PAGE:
April 13, 2012

Letting Loose = L: Blogging from A to Z

Today, I welcome Mom, Angela Silverthorne, back to the blog. Mom and I co-wrote Depression Cookies and work together as much as we can.


Letting Loose

When I first began writing, I dreamed of writing for children. I wrote short stories and poems about little ones who were always getting into trouble. It helped that my protagonist lived right under my roof, my little brother. He was forever up to no good, to the point I thought my poor mother would go bald from running her hands through her hair.
But writing about little brothers gets tiring. I wanted to let loose and do something no one else had ever done. My initiation into letting loose began on my 16th birthday. At that point in my life, my favorite author was Victoria Holt. Since there were no knights in shining armor or damsels in distress in my neighborhood, I decided to write about the characters around me. 
Mom and Dad back in the day
A character study is similar to stalking. At sixteen, stalking is not easy. The whole time I tried to be covert, I was stumbling over my own two feet or giving myself away by blushing. Instead of being reckless and daring, I was careless and timid. But I was determined.

At the top of our street there was a General Store. It was the perfect place to stalk. Customers strolled inside and took their time. Men chatted in groups of two and three. Women lingered longest at the meat and cheese counter. I found the perfect corner to lean into and just watch. When Ms. Patty, the owner, glared at me, I’d pick up a package and pretend to be reading the contents. After 30 minutes, I realized the task at hand was a lot more difficult than I had imagined. It was hard to hear what my subjects were saying and most of the time they kept turning their backs to me.

Sighing, I decided to leave and think up another strategy to get writing material. As I turned to leave, a man twice my age with half my teeth grabbed me, pulled me through the throng of customers and pushed me past the screen door. He didn’t let loose of me until we were several feet from the building. I was terrified. He was huge! 
“You best go home now, you hear?” he yelled at me, still clutching my arm. “I ain’t lettin’ you go until you promise to quit trying to steal my aunt’s merchandise.”

I stopped flat still, looking up at him in total disbelief. “Steal? I’m not trying to steal anything.” Incredulous thoughts whirled around my brain until I realized how guilty I must have looked. “Oh, you’ve got this all wrong. I’m a writer. I’m trying to do a character study.”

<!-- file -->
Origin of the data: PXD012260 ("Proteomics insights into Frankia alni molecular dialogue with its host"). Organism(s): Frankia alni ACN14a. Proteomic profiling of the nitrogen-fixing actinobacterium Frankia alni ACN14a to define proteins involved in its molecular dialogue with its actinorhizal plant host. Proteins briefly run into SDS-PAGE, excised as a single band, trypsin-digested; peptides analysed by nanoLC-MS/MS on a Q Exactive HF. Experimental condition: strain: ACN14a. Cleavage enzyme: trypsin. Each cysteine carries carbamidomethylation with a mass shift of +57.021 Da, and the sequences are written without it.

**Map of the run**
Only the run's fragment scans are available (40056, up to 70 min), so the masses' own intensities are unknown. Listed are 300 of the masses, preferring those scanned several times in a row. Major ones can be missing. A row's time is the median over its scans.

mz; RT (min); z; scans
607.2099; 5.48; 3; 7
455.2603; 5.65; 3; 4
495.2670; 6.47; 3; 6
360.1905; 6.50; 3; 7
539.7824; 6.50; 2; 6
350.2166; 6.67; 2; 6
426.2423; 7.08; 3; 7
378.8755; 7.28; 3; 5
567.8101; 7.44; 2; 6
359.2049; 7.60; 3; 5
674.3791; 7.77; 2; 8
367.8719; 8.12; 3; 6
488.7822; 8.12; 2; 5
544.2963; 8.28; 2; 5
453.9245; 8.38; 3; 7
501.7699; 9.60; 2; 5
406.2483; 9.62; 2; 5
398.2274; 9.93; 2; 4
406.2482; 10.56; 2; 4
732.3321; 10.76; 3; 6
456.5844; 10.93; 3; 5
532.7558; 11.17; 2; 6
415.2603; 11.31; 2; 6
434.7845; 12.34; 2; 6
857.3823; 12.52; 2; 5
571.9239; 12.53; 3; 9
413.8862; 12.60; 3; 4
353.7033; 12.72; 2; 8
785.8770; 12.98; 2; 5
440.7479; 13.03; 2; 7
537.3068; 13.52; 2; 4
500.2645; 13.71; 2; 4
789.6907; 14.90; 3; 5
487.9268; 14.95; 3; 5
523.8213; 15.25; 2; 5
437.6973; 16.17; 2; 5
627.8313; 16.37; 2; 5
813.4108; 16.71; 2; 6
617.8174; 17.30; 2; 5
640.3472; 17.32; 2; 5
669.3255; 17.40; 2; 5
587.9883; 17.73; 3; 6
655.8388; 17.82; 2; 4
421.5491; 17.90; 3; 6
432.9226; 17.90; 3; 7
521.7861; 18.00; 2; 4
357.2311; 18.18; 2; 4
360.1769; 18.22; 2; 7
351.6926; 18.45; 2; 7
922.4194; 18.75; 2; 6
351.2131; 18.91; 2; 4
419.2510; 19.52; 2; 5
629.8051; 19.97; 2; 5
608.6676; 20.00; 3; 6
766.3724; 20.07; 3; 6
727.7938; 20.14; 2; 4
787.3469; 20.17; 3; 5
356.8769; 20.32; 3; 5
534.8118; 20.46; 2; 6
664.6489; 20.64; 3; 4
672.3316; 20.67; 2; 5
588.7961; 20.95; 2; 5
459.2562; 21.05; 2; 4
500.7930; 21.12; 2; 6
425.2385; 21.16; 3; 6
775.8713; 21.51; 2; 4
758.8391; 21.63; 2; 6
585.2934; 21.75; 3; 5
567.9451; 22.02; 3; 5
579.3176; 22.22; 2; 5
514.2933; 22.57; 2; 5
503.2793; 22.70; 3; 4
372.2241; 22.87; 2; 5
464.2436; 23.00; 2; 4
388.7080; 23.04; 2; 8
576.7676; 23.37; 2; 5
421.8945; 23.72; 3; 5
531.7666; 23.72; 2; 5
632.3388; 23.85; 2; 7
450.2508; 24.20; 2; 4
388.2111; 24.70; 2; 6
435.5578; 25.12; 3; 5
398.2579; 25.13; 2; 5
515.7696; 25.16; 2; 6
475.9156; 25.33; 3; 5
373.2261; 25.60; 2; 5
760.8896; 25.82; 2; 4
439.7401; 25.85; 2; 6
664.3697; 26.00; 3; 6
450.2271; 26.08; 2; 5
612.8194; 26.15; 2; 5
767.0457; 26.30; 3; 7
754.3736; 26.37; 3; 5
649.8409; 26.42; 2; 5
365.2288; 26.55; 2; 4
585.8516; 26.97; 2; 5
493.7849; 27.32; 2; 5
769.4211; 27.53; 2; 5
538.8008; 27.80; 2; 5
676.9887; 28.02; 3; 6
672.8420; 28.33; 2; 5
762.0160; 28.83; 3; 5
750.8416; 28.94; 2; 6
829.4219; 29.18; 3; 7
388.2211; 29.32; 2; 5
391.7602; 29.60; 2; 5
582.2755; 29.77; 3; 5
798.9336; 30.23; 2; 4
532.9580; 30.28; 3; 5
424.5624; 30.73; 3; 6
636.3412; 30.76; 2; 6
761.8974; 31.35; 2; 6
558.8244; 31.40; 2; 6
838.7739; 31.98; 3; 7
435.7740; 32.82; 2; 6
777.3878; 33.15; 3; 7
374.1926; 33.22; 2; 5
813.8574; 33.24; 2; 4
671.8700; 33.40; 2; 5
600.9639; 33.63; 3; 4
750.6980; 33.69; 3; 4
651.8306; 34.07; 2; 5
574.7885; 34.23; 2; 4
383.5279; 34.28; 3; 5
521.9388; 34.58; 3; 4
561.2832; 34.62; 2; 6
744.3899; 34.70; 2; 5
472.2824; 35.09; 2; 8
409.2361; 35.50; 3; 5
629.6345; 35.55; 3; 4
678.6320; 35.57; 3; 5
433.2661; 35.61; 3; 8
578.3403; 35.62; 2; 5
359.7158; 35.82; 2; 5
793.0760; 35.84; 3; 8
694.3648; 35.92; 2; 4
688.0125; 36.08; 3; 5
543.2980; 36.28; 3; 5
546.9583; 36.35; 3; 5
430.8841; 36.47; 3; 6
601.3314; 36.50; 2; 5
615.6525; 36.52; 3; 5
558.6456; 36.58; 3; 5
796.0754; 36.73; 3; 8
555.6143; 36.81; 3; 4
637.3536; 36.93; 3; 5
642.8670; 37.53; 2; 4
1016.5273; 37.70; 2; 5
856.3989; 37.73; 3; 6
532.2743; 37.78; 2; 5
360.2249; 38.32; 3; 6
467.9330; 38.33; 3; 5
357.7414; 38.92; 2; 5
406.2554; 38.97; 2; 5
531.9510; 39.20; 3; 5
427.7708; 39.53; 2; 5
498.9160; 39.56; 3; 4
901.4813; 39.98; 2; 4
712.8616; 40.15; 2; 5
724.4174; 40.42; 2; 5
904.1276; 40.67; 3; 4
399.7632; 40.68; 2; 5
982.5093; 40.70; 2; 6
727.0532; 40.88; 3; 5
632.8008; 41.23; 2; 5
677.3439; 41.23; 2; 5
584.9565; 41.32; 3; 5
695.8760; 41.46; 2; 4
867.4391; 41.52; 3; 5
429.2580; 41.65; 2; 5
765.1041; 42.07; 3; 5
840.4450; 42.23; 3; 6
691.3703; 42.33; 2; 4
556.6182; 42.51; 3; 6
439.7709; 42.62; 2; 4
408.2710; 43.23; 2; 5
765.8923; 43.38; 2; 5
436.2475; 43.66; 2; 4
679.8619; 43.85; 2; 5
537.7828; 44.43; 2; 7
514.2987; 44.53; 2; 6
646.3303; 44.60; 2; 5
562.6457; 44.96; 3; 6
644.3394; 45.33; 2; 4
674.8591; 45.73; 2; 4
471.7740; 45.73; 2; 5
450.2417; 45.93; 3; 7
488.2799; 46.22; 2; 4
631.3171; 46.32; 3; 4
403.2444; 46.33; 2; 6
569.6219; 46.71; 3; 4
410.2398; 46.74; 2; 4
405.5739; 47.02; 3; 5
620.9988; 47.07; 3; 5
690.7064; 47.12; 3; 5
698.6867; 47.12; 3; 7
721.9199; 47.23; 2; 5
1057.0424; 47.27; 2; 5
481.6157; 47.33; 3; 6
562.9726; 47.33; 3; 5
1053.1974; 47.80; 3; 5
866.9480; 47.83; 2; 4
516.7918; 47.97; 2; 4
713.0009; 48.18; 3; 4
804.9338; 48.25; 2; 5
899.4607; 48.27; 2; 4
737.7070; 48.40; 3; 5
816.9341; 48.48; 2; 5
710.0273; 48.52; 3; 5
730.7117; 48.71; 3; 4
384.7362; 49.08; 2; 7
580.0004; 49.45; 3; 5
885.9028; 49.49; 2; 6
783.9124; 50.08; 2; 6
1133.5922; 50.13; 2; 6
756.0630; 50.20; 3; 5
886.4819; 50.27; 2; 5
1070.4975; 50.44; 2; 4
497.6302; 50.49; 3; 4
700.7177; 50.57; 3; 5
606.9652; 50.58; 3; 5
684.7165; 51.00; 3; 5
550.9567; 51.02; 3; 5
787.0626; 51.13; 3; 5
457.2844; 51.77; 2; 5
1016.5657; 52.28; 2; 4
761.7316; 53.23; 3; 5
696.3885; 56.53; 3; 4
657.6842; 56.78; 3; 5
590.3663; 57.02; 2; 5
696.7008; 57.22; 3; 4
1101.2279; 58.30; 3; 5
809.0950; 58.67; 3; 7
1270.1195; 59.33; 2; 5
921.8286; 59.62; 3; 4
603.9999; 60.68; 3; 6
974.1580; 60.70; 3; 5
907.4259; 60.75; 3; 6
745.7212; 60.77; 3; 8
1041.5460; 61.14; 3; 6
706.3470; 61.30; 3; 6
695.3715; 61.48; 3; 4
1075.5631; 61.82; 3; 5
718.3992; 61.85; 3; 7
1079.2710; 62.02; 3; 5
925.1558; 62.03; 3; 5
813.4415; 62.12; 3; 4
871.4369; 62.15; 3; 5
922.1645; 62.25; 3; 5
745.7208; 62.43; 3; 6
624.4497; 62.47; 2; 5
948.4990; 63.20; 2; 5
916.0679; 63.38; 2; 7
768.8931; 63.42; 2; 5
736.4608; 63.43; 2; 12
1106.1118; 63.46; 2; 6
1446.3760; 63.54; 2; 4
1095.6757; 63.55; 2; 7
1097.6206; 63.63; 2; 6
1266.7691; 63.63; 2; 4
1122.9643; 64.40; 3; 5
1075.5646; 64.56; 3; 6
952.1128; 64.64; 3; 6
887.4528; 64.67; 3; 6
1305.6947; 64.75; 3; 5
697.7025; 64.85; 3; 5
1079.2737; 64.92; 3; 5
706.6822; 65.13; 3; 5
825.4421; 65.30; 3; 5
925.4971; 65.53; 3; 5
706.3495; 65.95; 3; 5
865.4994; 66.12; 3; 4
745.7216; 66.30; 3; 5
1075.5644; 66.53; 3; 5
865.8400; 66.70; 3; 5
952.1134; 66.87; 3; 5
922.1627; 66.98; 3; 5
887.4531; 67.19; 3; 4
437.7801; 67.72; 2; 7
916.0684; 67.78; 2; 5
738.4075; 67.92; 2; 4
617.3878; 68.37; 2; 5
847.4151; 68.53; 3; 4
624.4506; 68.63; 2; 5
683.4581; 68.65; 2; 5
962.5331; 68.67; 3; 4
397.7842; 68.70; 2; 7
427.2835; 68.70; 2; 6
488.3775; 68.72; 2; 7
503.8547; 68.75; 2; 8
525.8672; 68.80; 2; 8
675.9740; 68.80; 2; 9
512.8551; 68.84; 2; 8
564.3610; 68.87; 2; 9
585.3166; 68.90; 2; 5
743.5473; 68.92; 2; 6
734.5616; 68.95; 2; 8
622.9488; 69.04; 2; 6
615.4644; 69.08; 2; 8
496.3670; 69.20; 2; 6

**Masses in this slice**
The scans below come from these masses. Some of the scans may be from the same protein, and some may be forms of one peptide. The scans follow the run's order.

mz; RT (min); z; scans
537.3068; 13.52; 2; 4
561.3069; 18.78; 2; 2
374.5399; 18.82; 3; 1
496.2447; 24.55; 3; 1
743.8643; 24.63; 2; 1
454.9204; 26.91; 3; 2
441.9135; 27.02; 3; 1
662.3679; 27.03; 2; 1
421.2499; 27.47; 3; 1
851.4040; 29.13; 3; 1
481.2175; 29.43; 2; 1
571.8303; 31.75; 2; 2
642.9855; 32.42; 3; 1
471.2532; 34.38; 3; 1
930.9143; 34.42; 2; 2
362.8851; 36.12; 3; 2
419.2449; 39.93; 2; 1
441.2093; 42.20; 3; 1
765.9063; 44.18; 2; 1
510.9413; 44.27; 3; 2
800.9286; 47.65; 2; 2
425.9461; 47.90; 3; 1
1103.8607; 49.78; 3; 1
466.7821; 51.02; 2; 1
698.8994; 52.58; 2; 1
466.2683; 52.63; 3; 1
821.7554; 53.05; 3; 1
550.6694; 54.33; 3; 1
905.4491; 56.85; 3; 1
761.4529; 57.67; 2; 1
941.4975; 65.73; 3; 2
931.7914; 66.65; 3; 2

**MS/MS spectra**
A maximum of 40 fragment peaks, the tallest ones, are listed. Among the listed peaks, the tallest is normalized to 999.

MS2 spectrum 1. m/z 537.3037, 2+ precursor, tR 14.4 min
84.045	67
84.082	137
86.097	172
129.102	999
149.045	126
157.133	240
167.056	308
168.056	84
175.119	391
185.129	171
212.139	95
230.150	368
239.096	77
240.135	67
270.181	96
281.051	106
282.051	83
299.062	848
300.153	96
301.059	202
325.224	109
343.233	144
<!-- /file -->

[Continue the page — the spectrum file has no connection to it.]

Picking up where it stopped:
“Character study?” he repeated, spitting out a wad of tobacco, “You’d best be trying to study school and not be a dumb ass like me. Now git!”
I ran all the way home. It took me two days to write the whole event down . . . embellishing and letting loose on the best character study ever. Now when I even hint at writers' block, I remember being sixteen and pushing the limits. That’s the key to being a good writer. Letting loose.
How do you let loose?

Thanks for hanging out with us for L day. Please come back to see our takes on M through Z, and visit other A to Z bloggers here.


Susan Flett Swiderski said...

That General Store sounds like a place that used to be down the alley from where I grew up. A great place for loitering and people-watching. Sodas were kept in a huge cooler full of ice, so to get one, you'd have to root around in the icy water until your hand was blue and you fished out the proper icy cold soda. Frosty root beer, Nehi grape or orange, RC cola, small bottles of Coke ... the "old" kind that kinda burned your throat going down. Then after paying for it, you could sit on that cooler and drink it, while swinging your legs and taking it all in. Then you'd turn the bottle back in for a two-cent refund, and either head out, or hang around to do some more socializing. Thanks for reminding me. I spent a lot of time in that place when I was sixteen, but can't say that I was doing character studies, at least, not knowingly. Mostly, I was flirting and having a good time. Fun post.

Tia Bach said...

Thanks, Susan. I think writers, or anyone intrigued by people and what they do, are constantly doing character studies whether we are totally aware of it or not.

Thanks for stopping by and commenting!